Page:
(Note, however, that ~/bin is not in the default PATH, so you may have to refer to scripts by their full location. You may want to modify your shell startup script (likely .bashrc or .profile) or your ~/.MacOSX/environment.plist to include ~/bin in your PATH.

Creating a "Virtual" Python

If you are on a Linux, BSD, Cygwin, or other similar Unix-like operating system, but don't have root access, you can create your own "virtual" Python installation, which uses its own library directories and some symlinks to the site-wide Python.

In the simplest case, your virtual Python installation will live under the ~/lib/python2.x, ~/include/python2.x, and ~/bin directories. Just download and run it using the site-wide Python. If you want to customize the location, you can use the --prefix option to specify an installation base directory in place of ~. (Use --help to get the complete list of options.)

When you're done, you'll have a ~/bin/python executable that's linked to the local Python installation and inherits all its current libraries, but which allows you to add as many new libraries as you want. Simply use this new Python in place of your system-defined one, and you can modify it as you like without breaking anything that relies on the system Python. You'll also still need to follow the standard installation instructions to install setuptools and EasyInstall, using your new ~/bin/python executable in place of the system Python.

Note that if you were previously setting a PYTHONPATH and/or had other special configuration options in your ~/.pydistutils.cfg, you may need to remove these settings before running This is because your new Python executable will not need any custom configuration for the distutils or EasyInstall; everything will go to the correct ~/lib and ~/bin directories automatically.

You should, however, also make sure that the bin subdirectory of your installation prefix (e.g. ~/bin) is on your PATH, because that is where EasyInstall and the distutils will install new Python scripts.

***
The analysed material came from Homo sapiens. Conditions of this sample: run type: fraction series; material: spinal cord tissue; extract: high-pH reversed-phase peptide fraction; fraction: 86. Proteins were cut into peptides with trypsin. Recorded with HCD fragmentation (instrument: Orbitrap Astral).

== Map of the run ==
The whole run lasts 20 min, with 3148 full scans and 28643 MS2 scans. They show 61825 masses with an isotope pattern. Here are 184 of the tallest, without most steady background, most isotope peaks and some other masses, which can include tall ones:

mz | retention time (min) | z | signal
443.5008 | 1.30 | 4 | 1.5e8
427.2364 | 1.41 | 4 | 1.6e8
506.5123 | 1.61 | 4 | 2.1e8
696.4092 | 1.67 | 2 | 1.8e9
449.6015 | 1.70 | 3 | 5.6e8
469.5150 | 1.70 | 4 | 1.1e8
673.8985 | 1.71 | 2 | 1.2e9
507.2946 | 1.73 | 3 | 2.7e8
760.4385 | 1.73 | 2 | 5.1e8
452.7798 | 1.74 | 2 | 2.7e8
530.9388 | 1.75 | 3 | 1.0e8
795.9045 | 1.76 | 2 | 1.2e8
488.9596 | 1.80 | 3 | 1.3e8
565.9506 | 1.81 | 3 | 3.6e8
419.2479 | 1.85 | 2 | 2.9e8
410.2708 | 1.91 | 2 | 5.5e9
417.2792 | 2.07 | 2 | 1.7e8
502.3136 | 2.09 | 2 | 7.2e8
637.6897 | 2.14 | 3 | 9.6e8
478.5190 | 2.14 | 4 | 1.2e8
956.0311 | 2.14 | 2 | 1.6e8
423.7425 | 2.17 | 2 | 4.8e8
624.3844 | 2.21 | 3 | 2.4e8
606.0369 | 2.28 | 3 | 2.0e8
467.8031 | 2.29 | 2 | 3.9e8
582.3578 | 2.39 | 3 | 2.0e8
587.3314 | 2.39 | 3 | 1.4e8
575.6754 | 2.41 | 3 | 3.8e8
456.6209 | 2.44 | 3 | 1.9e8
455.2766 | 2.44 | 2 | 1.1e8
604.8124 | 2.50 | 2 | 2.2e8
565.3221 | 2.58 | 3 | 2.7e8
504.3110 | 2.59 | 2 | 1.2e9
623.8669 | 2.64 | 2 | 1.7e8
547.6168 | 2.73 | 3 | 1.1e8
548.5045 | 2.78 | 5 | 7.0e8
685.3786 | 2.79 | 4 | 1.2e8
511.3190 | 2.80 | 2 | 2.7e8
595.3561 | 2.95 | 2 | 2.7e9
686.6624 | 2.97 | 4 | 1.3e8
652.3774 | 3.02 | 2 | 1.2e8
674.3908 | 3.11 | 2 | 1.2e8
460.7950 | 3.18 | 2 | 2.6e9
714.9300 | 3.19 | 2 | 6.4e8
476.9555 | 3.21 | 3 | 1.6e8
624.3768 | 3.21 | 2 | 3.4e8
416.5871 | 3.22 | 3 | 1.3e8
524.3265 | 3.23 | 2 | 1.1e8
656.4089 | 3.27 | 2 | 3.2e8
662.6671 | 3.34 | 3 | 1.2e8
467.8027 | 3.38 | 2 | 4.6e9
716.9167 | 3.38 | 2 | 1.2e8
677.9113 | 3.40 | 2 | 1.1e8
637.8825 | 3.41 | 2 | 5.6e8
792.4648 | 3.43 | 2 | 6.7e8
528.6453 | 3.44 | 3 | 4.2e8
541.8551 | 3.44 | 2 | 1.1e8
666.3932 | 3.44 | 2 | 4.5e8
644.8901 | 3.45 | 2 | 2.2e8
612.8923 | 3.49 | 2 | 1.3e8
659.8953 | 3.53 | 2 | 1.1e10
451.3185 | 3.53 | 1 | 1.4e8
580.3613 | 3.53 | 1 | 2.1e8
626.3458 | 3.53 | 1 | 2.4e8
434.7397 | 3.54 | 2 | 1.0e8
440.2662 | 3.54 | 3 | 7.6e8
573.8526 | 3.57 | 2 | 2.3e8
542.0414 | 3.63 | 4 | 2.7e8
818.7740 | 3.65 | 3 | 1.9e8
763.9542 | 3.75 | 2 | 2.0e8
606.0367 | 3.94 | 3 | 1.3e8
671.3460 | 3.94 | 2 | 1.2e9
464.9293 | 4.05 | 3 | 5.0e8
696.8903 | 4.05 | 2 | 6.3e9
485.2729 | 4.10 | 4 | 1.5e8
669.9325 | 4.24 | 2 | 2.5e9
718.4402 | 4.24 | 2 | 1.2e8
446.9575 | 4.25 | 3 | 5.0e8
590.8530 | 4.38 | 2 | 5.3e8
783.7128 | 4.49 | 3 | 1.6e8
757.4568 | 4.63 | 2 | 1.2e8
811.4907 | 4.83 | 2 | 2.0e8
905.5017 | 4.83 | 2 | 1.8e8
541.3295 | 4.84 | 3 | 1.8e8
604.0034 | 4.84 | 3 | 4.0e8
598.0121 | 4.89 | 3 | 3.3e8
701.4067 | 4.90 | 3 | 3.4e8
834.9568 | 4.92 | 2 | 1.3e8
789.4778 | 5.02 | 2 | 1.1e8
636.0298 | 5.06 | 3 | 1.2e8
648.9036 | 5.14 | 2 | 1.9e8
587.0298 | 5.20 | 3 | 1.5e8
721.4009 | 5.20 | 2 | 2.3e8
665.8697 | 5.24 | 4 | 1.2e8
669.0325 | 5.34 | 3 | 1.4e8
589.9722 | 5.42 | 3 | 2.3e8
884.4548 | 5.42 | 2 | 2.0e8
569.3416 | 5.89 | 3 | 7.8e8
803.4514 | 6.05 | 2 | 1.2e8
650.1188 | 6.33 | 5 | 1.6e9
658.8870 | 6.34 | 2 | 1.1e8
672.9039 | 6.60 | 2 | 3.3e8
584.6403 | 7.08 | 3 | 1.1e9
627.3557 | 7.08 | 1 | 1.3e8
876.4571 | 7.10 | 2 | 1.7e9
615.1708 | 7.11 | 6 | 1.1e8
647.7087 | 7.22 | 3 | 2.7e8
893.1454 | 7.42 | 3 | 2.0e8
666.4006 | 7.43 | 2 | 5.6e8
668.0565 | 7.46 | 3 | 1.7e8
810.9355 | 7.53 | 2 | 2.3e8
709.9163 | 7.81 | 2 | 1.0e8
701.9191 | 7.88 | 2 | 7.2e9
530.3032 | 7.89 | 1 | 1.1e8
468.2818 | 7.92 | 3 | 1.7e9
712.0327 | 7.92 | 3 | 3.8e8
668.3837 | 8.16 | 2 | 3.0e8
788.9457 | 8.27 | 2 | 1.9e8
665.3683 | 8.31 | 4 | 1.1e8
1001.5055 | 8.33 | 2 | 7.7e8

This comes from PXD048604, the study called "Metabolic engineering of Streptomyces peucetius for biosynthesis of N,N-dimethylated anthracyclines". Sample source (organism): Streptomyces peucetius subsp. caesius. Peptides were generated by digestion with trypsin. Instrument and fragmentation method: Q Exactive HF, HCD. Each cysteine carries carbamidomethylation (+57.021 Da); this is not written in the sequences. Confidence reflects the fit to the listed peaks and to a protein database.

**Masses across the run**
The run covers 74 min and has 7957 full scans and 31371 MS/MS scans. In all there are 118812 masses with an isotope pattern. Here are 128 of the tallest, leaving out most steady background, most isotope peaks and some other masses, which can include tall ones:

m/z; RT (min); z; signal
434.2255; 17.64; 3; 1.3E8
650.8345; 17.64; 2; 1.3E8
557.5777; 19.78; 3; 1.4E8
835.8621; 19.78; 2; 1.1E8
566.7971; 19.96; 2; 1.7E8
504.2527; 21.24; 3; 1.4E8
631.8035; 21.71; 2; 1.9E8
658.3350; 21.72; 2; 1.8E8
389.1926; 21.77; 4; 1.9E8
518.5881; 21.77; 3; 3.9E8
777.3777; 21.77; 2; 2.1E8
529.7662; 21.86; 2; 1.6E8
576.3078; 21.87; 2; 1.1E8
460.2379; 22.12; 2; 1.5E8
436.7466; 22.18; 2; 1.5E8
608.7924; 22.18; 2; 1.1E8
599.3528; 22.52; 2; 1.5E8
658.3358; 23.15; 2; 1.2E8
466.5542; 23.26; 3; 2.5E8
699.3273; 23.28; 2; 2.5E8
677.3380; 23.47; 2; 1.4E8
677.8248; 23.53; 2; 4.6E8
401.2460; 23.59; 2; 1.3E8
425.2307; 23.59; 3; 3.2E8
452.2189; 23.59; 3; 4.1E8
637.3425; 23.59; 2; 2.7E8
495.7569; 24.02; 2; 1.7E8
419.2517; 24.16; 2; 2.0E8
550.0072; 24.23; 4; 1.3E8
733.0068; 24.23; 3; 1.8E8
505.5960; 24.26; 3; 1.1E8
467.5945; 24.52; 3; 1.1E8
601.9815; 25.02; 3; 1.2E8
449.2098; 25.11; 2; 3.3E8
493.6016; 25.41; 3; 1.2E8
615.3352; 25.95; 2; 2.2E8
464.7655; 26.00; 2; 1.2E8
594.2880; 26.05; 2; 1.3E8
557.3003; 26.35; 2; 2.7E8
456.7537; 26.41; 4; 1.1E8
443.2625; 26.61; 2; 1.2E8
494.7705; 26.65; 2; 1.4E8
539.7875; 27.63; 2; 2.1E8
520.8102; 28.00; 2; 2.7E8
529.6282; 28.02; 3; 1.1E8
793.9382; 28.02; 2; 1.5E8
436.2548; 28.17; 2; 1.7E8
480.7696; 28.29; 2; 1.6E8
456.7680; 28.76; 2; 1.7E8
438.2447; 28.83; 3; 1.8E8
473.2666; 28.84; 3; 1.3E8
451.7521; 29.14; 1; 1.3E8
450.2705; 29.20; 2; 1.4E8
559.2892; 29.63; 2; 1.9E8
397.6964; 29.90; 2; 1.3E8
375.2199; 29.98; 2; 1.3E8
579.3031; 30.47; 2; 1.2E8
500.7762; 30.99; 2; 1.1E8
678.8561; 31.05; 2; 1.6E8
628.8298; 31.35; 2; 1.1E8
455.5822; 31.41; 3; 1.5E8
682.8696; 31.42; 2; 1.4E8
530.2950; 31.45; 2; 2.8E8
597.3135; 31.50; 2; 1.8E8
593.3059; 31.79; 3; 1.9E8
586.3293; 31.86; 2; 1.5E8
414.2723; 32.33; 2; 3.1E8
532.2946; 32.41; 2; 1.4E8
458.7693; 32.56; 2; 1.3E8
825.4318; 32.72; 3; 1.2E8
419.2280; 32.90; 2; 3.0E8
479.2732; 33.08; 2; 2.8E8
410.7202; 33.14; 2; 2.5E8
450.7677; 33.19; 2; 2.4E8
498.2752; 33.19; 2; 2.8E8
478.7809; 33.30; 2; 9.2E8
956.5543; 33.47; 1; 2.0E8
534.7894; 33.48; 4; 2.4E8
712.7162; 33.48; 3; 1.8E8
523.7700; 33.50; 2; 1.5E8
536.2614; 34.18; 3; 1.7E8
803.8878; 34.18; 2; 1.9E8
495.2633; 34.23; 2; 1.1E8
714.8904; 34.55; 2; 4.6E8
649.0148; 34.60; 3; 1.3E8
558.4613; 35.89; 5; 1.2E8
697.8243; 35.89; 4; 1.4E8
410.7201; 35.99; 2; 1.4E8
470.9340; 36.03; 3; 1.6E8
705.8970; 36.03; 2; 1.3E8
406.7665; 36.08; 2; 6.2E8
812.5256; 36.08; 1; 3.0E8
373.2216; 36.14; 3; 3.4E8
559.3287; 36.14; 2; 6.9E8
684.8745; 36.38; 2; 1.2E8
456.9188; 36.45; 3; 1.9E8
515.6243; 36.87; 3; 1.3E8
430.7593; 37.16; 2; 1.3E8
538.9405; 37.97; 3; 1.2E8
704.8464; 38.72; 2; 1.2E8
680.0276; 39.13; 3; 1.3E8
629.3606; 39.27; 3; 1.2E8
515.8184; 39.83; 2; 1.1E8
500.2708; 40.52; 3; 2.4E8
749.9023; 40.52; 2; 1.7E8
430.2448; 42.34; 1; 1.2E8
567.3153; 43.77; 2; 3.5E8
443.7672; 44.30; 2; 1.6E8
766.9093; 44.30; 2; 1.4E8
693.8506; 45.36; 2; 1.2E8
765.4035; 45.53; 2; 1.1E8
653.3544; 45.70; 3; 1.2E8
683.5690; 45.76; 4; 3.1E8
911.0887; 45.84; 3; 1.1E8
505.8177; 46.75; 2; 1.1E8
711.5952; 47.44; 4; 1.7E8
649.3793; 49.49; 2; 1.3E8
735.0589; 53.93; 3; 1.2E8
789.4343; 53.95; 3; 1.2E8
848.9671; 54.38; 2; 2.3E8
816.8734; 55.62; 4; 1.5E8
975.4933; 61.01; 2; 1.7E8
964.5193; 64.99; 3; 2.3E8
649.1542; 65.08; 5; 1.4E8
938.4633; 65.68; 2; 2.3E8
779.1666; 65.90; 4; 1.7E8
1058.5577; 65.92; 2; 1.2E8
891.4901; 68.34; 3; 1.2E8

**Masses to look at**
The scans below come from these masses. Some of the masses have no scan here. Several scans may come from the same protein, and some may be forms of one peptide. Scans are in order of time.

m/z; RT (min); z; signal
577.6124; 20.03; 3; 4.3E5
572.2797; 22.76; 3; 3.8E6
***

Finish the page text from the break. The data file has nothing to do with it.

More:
"Traditional" PYTHONPATH-based Installation

This installation method is not as robust or as flexible as creating a "virtual" python installation, as it uses various tricks to fool Python into processing .pth files where it normally wouldn't. We suggest you at least consider using one of the other approaches, as they will generally result in a cleaner, more usable Python configuration. However, if for some reason you can't or won't use one of the other approaches, here's how to do it.

Assuming that you want to install packages in a directory called ~/py-lib, and scripts in ~/bin, here's what you need to do:

First, edit ~/.pydistutils.cfg to include these settings, if you don't already have them:

install_lib = ~/py-lib
install_scripts = ~/bin

Be sure to do this before you try to run the installation script. Then, follow the standard installation instructions, but make sure that ~/py-lib is listed in your PYTHONPATH environment variable.

Your library installation directory must be in listed in PYTHONPATH, not only when you install packages with EasyInstall, but also when you use any packages that are installed using EasyInstall. You will probably want to edit your ~/.profile or other configuration file(s) to ensure that it is set, if you haven't already got this set up on your machine.

Package Index "API"

Custom package indexes (and PyPI) must follow the following rules for EasyInstall to be able to look up and download packages:

  1. Except where stated otherwise, "pages" are HTML or XHTML, and "links" refer to href attributes.

  2. Individual project version pages' URLs must be of the form base/projectname/version, where base is the package index's base URL.

  3. Omitting the /version part of a project page's URL (but keeping the trailing /) should result in a page that is either: